I was listening yesterday to the “You got this” podcast. It is a podcast that Thompson Rivers University puts out weekly as a form of support for their faculty as they transition to this “pivot” (Not a fan of this commonly used term but that’s another discussion for another time) to online teaching. In this particular episode, the host (the incomparable Brenna Clarke Gray, do yourself a favour and follow her on Twitter) talks about how some have said that they are no longer teaching in a classroom.

She pushes back a bit on that.

We do still teach in a classroom, it’s just that the setting has changed. Instead of teaching 16, 32, 300 students in one classroom, we are now teaching in 16, 32, 300 classrooms. We are being beamed magically via the interwebs into each of our student’s homes.

This should be a cause for pause.

We are teaching in our students most intimate spaces.

As I write this I have just deleted a line where I mention that these are “safe” spaces. For some home is a safe place, it has warmth, family, protection.

For others, home is far from safe. It is a place of abuse, confusion, tension, unsettledness. School used to be their safe place.

Intimate does not equal safe.

This has been sitting with me all day. What am I to do with this?

Knowing is half the battle

G.I. Joe comic book cover
G.I. Joe comic book cover

When I was a kid (and I know I am dating myself here) I was a huge fan of the cartoon G.I. Joe. After the Joes had defeated Cobra commander’s nefarious plot to rule the world, they would have a short skit that involved some kids getting into trouble (bullying, smoking, walking on thin ice). The Joes would show up and set the kids straight and the segment would end with one of them saying “now you know, and knowing is half the battle”.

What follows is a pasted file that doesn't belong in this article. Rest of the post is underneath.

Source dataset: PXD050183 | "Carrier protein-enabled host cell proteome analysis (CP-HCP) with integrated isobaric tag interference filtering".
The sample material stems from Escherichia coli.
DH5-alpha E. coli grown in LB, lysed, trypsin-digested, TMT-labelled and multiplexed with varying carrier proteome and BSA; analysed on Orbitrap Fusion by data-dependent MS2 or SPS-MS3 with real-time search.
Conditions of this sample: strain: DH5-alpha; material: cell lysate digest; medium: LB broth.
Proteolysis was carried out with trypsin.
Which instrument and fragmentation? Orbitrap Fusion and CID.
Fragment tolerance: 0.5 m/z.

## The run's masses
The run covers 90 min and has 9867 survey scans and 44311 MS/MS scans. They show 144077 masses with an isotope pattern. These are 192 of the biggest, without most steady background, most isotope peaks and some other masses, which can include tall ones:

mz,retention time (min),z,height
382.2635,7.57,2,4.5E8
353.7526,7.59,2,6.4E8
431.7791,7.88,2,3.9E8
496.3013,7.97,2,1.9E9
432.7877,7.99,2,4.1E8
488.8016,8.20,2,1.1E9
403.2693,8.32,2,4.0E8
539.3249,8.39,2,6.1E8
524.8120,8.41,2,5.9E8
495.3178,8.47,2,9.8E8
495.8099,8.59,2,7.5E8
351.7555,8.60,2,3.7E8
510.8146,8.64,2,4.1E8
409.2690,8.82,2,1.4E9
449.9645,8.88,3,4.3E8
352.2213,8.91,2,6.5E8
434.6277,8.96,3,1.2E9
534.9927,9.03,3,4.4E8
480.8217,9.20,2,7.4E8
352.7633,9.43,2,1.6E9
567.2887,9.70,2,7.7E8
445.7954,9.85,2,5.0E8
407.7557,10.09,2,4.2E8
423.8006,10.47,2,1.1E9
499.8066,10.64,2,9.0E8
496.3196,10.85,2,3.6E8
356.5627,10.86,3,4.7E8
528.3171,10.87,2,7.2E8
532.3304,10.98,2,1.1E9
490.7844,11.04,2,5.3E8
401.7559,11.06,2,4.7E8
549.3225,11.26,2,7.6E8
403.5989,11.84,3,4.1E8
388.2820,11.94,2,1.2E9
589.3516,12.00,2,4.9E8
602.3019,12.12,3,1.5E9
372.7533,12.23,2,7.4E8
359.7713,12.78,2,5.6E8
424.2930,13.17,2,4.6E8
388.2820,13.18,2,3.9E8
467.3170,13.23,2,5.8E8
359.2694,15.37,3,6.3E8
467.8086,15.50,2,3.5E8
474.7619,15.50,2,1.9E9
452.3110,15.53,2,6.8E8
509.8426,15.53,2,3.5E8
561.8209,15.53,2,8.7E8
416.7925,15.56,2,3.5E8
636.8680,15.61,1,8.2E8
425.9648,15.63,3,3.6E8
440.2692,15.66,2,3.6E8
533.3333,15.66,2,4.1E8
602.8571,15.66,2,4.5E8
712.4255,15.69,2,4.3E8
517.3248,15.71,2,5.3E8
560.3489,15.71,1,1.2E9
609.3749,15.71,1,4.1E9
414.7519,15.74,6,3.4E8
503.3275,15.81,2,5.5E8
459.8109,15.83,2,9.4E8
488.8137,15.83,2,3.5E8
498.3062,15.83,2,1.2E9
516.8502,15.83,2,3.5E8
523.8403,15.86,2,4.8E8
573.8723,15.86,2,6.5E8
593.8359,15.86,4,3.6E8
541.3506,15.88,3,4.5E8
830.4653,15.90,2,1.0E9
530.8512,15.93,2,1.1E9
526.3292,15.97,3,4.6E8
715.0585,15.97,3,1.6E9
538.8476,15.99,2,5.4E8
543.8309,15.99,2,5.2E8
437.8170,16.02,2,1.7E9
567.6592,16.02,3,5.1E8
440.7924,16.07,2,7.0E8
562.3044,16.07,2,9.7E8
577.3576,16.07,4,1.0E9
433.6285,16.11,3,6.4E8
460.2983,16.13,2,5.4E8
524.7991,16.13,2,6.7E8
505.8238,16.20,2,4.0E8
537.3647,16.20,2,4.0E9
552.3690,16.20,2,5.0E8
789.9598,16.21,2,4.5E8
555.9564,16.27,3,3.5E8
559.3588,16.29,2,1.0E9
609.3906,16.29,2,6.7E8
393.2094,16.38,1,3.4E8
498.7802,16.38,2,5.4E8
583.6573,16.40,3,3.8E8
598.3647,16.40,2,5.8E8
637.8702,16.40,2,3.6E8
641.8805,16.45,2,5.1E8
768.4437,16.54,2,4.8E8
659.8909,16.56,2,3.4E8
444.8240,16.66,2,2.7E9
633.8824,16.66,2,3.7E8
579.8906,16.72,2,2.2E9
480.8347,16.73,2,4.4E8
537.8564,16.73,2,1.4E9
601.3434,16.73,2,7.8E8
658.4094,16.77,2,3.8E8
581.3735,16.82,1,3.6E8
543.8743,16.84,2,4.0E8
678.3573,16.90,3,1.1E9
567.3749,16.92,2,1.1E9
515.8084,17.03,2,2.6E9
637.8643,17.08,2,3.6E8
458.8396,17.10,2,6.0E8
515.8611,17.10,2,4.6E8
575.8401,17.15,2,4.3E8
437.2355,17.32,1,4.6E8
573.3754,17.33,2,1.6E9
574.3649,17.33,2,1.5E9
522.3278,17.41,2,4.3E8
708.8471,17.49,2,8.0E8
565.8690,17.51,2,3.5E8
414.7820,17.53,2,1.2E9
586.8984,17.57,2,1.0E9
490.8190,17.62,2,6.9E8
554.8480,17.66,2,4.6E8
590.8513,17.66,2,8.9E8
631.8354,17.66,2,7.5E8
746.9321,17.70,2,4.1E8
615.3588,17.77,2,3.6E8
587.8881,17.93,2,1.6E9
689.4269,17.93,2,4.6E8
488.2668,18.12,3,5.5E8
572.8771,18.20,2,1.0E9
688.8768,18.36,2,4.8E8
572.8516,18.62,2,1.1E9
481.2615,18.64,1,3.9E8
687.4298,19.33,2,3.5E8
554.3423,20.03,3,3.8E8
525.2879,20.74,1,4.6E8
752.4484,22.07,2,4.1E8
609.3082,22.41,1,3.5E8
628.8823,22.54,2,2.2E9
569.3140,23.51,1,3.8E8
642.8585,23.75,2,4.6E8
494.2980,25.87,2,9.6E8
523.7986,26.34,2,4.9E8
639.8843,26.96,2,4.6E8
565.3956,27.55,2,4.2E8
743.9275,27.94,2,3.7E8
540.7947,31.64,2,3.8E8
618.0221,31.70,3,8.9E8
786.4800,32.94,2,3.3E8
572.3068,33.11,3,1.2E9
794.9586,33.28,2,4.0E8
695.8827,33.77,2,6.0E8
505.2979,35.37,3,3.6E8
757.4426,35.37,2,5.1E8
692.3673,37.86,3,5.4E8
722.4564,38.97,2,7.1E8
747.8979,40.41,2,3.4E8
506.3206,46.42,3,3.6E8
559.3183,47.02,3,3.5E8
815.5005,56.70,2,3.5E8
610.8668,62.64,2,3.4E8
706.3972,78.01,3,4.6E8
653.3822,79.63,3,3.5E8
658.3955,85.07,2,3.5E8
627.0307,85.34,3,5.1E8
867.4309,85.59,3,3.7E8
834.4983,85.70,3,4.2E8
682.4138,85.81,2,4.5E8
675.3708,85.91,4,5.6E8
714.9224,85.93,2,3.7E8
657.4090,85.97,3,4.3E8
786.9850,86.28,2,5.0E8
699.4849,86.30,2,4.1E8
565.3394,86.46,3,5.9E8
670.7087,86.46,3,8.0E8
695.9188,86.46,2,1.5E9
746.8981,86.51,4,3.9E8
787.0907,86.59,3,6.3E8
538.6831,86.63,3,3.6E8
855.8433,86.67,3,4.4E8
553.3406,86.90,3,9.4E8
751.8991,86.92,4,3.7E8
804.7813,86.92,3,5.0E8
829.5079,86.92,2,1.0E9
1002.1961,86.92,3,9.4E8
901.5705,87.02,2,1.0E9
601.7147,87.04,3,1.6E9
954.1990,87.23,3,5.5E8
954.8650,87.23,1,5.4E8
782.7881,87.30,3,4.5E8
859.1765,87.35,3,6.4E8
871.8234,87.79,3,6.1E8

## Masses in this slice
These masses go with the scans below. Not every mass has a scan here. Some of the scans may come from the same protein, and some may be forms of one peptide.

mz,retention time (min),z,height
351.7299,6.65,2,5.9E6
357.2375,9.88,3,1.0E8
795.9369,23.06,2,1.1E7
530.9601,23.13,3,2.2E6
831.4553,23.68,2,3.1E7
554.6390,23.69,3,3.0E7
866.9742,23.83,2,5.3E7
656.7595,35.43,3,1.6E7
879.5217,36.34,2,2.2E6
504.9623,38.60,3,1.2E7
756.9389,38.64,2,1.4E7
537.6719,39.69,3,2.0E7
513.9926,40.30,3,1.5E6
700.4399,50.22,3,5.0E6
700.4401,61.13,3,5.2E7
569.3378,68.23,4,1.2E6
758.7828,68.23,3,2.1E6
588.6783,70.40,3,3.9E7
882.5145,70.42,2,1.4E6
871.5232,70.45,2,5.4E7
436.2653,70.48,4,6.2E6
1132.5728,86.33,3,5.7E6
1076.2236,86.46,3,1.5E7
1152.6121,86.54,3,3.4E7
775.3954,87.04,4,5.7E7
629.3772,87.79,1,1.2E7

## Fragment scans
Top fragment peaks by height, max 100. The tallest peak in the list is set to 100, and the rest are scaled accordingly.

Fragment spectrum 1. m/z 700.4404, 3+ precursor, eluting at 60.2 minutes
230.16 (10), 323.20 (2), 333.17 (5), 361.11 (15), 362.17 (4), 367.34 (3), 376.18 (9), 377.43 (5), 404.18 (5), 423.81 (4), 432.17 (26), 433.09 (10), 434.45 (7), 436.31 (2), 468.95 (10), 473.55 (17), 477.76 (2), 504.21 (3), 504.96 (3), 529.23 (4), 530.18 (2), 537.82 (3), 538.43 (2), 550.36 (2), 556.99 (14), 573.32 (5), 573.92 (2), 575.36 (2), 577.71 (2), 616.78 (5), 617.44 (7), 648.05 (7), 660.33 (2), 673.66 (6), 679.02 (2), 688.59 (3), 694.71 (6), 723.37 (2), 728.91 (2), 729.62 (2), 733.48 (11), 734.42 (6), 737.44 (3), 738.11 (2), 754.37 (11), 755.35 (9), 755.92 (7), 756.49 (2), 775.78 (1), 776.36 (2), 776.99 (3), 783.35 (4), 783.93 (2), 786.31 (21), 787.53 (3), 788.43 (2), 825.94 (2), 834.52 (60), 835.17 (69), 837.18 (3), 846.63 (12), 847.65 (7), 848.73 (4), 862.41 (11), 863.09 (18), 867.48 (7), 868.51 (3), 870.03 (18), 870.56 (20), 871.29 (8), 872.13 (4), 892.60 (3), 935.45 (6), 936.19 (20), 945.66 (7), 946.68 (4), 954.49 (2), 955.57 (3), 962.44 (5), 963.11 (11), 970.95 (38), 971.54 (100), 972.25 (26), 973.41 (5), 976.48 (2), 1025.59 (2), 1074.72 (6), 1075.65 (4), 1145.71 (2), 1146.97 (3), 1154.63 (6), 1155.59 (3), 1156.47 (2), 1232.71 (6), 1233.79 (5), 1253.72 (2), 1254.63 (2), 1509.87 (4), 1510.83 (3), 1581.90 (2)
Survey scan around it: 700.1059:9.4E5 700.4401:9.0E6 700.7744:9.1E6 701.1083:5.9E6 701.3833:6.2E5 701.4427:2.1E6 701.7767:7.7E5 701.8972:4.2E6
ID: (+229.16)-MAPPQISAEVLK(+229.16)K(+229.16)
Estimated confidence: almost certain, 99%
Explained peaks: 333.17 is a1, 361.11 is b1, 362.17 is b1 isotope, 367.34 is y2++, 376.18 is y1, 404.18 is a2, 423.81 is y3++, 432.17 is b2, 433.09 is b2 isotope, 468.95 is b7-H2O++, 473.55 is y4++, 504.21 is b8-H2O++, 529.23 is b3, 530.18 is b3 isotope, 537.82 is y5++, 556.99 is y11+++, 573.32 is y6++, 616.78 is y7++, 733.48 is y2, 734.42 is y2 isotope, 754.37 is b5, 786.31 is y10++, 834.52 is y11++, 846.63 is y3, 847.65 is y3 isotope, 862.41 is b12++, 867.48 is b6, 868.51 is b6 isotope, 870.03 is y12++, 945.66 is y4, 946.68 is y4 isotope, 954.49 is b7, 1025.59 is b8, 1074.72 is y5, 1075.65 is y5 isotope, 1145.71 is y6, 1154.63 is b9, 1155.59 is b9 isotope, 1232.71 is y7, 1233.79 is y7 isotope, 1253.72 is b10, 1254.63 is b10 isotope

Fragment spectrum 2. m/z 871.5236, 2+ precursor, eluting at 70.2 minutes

Realizing that I am being brought into spaces that may not be safe carries responsibility. Always in the back of my mind I need to be aware that there are students who:

  • Have parents that may not want them in this course.
  • Live in small quarters with many others.
  • Have to work full time to attend this course.
  • Have young siblings/children that may be in the same room as them.
  • Are embarrassed by how they look, sound, where they live.

Practically what can I do with this? How does this inform my pedagogy?

As with all good teaching, it has to begin by putting the students first. This is a no brainer and I imagine if you’re reading this you’re on board with this line of thinking. As much as we say it what do we mean by it?

Here are some things I’ve started to be aware of:

  • Knowing that there may be small children in the room at any time, I watch my language, humour, and content I show to the class. Not that I was up in front of my class cussing and telling inappropriate jokes in a face to face setting but I do teach trades and the colour of language from the students can be problematic. Also any videos I share have to be a hard PG.
  • I will not require my students to EVER have their webcams on. This is a hill I am willing to die on. Should they feel comfortable that is fine, they have that option. I would rather start with the assumption they will not and work with that. This also means no online proctoring.
  • I will not require my students to use their mics. Some are self-conscious of their accents and I have had more than one student confide in me that they have a severe speech impediment. This means that some of my assignments need parallel paths to the same outcomes.

These are just a few of the things that I am trying. It is not an exhaustive list and it is by no means complete. As I meet and get to know new students there will always be new challenges and considerations.

In the words of the great Uncle Ben, as educators we are in a position of power and ” with great power comes great responsibility”.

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